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This lesson is on proper body positioning and arm movements for running


P.E. & Health  




Title – Running:
Body Position/Use of Arms and Hands
By – Michele Rosina
Primary Subject – Health / Physical Education
Grade Level – 12

I. Performance Objectives

      A. Psychomotor: At the end of the lesson, students should position their body and move their arms as instructed while running around the track with a partner and the teacher will use a checklist to make sure that the students are running with the proper form.


      B. Cognitive: At the end of the lesson, students should know the proper body positioning and arm movement and the teacher will evaluate this by giving students a short quiz at the end of class.


      C. Social: Students should help their classmates to become better runners by offering them positive corrective feedback during the partner observation part of class.


    D. Affective: Students should feel confident that they will eventually be able to position their body and move their arms correctly when it comes time to run the triathlon.

II. Materials/Equipment

      1. Lesson Plan


      2. Track


    3. Student Checklist

III. Procedure/Time/M-I-A

      A. Dressing/5/M
      B. Roll Call, Announcements/2/M
      C. Warm-ups/5/A

        1. Quarter mile jog around track


        2. Stretches


      D. Review/5/I

        1. Skill: Cycling Skills Test Review


      E. New Skill

        l. Introduction/2/I

          Today I’m going to teach you the proper body positioning for running in the triathlon. It is important that you learn the proper mechanics to running so that you can conserve energy during this grueling event.

        2. Explanation and Demonstration of Skill/5/I

          When running, you want to focus your eyes on a spot 40-50 yards in front of you and glance up occasionally to see how the path will change. You do not want to do this too often however, because you may shift your pelvis and hips and land harder on your heels as a result. Focusing on a spot in front of you will help to keep your head straight. You want to make sure you have good posture during the run and you can check this by looking at your shadow. A five percent lean forward is ideal. You don’t want to arch your back or bend over at your stomach.


          Many people do not know what they should do with their arms and hands when running. Your arms and shoulders will be tight from the swim and bike ride by the time you reach the running portion of the race. Try to focus on swinging your arms forward, but keep movement in your lower arms to keep your muscles loose. Your elbows should be bent about 90 to 110 degrees and keep your hands loosely cupped. Don’t clinch your thumb in your hand, but rather place it on top of your index finger. Your arm movement should be rhythmic and easy. Your hands should stop at the midline of your torso. (D&D; proper running form-focus on body positioning and use of arms and hands)

        3. Practice/10/A

          I want everyone to jog around the track once. While running I want you to focus on leaning forward about 5 degrees and focus on a spot 40 to 50 yards in front of you, glancing up occasionally. (Students will run around track, I will stand half way around the track and give student’s feedback on how to correct their running positioning.)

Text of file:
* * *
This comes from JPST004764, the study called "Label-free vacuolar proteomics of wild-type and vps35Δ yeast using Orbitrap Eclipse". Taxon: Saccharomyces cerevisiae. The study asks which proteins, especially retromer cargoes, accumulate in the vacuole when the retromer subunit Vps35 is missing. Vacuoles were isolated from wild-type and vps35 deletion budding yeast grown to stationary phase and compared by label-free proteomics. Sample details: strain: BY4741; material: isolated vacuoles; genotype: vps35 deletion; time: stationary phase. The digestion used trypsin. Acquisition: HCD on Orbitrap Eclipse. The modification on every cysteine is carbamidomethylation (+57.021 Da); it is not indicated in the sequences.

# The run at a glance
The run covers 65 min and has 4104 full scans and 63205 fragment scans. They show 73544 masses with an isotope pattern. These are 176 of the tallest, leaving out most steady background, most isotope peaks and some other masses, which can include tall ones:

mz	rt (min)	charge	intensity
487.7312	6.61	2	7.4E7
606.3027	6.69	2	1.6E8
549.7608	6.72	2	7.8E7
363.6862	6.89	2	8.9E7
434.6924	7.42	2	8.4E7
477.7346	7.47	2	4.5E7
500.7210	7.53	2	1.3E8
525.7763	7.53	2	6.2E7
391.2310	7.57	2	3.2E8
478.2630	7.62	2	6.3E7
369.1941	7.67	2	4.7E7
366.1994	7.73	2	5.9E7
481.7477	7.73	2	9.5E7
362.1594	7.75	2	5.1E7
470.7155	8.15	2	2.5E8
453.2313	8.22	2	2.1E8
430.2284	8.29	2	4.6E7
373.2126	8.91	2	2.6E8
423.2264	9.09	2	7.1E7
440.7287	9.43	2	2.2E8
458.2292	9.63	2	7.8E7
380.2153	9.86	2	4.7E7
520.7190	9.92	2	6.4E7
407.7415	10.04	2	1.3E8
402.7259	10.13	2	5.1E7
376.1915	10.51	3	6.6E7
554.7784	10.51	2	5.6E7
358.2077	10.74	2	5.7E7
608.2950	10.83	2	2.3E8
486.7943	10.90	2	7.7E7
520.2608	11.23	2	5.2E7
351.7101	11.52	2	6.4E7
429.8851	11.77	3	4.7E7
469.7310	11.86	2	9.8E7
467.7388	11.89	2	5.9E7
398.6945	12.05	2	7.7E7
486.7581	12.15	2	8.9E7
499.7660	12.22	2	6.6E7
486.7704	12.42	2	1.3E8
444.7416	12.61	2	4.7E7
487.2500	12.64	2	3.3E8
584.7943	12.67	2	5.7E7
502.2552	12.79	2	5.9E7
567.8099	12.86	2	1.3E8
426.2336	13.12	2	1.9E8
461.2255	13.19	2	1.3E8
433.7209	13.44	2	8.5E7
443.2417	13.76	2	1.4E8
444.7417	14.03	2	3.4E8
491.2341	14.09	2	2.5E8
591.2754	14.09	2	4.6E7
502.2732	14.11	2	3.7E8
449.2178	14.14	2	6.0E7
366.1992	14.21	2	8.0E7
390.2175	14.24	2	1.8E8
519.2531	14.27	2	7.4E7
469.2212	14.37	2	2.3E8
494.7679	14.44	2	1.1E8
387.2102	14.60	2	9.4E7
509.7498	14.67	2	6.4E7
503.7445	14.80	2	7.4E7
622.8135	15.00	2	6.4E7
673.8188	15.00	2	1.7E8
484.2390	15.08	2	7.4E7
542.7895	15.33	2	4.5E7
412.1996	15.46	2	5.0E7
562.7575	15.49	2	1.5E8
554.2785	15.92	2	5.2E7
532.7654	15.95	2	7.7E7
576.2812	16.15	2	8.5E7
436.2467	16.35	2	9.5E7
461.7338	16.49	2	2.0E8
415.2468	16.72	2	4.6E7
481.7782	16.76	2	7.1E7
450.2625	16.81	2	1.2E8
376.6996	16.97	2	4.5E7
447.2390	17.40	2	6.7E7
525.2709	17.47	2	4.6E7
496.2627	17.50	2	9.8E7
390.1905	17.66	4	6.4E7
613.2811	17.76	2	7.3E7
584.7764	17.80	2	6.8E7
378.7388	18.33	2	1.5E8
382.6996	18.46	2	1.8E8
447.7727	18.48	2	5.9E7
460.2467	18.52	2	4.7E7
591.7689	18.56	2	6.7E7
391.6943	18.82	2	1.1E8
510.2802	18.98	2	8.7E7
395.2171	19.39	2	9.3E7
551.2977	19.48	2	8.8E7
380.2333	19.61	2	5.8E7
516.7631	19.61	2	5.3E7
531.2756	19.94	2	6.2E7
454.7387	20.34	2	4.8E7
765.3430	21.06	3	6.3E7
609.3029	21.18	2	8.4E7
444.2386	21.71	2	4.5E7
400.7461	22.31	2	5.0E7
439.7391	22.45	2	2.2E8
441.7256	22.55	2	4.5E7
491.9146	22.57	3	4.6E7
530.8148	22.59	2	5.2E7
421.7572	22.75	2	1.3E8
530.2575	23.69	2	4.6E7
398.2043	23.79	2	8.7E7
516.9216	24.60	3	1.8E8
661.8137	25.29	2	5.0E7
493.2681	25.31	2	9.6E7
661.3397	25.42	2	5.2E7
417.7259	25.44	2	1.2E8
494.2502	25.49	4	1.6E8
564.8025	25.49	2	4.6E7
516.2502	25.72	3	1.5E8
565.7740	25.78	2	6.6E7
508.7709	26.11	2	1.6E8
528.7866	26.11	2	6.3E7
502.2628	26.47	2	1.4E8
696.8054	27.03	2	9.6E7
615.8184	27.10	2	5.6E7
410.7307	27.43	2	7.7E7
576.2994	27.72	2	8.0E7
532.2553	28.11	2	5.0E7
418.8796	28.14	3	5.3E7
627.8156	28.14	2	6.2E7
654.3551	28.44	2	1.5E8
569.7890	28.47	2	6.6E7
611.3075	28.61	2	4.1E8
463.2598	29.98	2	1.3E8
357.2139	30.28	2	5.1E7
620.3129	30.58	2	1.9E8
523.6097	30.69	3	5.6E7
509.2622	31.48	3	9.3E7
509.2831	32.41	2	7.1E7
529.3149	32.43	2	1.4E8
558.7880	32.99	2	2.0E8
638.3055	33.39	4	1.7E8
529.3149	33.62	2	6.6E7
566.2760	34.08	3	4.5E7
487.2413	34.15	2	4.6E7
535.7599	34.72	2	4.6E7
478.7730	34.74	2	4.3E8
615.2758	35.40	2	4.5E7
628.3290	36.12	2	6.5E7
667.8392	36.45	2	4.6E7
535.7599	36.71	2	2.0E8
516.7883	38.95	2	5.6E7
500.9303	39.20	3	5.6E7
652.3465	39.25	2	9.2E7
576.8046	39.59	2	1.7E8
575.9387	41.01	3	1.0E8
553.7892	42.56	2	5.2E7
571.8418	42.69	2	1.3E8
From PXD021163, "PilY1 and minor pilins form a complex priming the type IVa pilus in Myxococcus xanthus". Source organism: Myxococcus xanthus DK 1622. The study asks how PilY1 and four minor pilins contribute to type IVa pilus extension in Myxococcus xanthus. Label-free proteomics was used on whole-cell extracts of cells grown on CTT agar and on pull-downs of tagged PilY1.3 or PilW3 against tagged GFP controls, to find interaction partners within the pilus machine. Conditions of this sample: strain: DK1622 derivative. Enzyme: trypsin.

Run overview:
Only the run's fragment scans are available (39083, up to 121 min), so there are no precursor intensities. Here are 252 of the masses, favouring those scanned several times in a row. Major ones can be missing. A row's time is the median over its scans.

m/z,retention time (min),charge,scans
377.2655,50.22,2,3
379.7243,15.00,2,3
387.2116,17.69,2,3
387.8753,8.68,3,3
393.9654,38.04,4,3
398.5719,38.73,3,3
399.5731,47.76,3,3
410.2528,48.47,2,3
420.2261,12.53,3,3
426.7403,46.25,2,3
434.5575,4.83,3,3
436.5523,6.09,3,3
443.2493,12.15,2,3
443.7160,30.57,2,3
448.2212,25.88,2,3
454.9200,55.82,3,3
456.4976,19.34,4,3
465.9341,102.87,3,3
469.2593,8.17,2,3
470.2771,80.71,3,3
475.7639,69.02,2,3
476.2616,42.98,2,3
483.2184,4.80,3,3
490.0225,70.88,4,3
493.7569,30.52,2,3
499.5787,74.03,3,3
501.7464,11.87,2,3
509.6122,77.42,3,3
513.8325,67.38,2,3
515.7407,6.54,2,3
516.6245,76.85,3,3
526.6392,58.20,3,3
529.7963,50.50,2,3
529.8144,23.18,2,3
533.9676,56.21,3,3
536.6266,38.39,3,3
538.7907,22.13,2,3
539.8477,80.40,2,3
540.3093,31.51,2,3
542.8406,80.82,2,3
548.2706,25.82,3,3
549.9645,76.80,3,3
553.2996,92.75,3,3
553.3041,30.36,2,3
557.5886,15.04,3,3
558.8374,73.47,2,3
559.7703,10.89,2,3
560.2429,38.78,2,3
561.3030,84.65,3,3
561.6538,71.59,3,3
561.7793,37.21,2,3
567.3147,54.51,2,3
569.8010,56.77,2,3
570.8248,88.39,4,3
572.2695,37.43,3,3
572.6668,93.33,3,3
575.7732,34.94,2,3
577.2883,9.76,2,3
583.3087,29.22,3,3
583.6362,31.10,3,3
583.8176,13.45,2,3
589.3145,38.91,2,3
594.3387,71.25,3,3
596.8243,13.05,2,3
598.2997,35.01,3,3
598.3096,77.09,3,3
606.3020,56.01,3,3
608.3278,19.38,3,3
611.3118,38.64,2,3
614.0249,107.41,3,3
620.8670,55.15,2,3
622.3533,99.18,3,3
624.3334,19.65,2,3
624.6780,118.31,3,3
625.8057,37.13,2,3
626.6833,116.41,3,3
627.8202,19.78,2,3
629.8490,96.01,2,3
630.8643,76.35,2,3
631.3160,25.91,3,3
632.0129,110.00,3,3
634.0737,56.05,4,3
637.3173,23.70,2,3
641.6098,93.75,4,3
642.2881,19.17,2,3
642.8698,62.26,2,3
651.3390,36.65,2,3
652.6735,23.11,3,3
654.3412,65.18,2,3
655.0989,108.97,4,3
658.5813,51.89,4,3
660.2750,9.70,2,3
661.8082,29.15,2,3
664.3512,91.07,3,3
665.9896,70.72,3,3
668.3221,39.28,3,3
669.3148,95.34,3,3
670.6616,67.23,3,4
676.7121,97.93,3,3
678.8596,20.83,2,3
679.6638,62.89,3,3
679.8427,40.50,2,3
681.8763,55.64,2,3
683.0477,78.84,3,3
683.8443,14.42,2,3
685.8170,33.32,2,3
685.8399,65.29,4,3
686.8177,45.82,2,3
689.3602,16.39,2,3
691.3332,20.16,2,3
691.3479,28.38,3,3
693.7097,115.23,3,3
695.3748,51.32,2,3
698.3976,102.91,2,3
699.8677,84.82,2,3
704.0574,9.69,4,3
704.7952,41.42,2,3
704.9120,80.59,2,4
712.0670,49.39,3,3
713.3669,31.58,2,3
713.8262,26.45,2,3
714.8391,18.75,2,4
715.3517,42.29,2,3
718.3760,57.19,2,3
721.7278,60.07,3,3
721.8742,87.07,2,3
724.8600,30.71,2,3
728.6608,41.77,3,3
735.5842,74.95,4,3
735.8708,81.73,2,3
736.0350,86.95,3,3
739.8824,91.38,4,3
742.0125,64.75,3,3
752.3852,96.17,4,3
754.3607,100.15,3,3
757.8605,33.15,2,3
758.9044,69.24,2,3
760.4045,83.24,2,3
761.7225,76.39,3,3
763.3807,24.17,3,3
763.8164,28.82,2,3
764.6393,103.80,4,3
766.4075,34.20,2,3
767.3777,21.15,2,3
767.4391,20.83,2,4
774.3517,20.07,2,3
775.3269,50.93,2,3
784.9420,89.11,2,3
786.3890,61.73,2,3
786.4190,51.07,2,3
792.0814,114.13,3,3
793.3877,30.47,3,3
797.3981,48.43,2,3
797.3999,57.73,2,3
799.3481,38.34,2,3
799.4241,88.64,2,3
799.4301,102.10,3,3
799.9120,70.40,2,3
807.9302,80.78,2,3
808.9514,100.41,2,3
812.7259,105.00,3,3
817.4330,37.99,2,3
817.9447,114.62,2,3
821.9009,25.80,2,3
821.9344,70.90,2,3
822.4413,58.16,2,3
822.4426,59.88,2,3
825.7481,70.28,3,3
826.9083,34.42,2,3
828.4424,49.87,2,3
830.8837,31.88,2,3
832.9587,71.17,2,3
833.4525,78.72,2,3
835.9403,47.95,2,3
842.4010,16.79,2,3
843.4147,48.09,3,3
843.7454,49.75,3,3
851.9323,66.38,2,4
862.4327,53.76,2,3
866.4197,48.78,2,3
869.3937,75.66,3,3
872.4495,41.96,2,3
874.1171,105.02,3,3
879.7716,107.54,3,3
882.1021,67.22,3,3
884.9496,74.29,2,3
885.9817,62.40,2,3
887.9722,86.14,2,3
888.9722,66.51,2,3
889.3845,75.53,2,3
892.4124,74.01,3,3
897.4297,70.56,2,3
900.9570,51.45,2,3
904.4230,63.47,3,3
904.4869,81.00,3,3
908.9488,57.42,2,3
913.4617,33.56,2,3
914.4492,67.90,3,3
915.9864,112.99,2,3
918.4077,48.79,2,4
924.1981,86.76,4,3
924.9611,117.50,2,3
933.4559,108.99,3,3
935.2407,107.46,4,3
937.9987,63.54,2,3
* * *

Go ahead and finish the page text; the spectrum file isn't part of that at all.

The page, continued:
Next, I would like everyone to run around the track one more time, this time keeping in mind the positioning of your arms and hands. Remember, elbows should be bent about 90 to 110 degrees, hands loosely cupped, with your thumb on top of your index finger, not clinching your fists. Also, try to get into a rhythm with your arms.


      F. Strategy/2/I

        Conservation of energy. Remember that proper form in important so that you do not waste any extra energy, as you will need all of your energy to complete the triathlon.


      G. Rules/2/I

        Running Conduct: During the race you must run or walk the entire course. The only exceptions are for safety or when there is no advantage gained. It is your responsibility to know the course and it is to your advantage to know it well. Participants are not allowed to wear any sort of headset during the race. If you wear any sort of headset, cd player, mp3 player, etc., you will be subject to a time penalty. You are allowed to carry a water bottle during the race; however, you may not carry any containers made of glass. These containers are prohibited.


      H. Game Situation/15/A

        Partner Observation of Body Position: For the final portion of class, I want you to jog around the track four times with a partner. The first two times around, one partner will observe the other’s running form and arm/hand movement/positioning. The second two times around, you will switch roles and the other partner will be observed. Make comments to your partner to help them correct any flaws in their form. I will be at the same position I was at last time, and I will help you give feedback to your partners. You may begin. (Students observe each other running around the track.)


      I. Closure/5/I

        You should all know the proper positioning of your body and how your arms should move during the running portion of the triathlon. Your positioning is probably not perfect today, but just knowing how you should be positioned allows you to work on this on your own time. We will also be practicing running for the rest of the week. I want you to complete a short quiz so that I can see that you all understand how your body should be positioned during the running portion of the race.


    J. Dress/5/M

IV. References

      Scott, David. Dave Scott’s Triathlon Training. Simon and Schuster, Inc. New York,


      New York: 1986.

E-Mail Michele Rosina !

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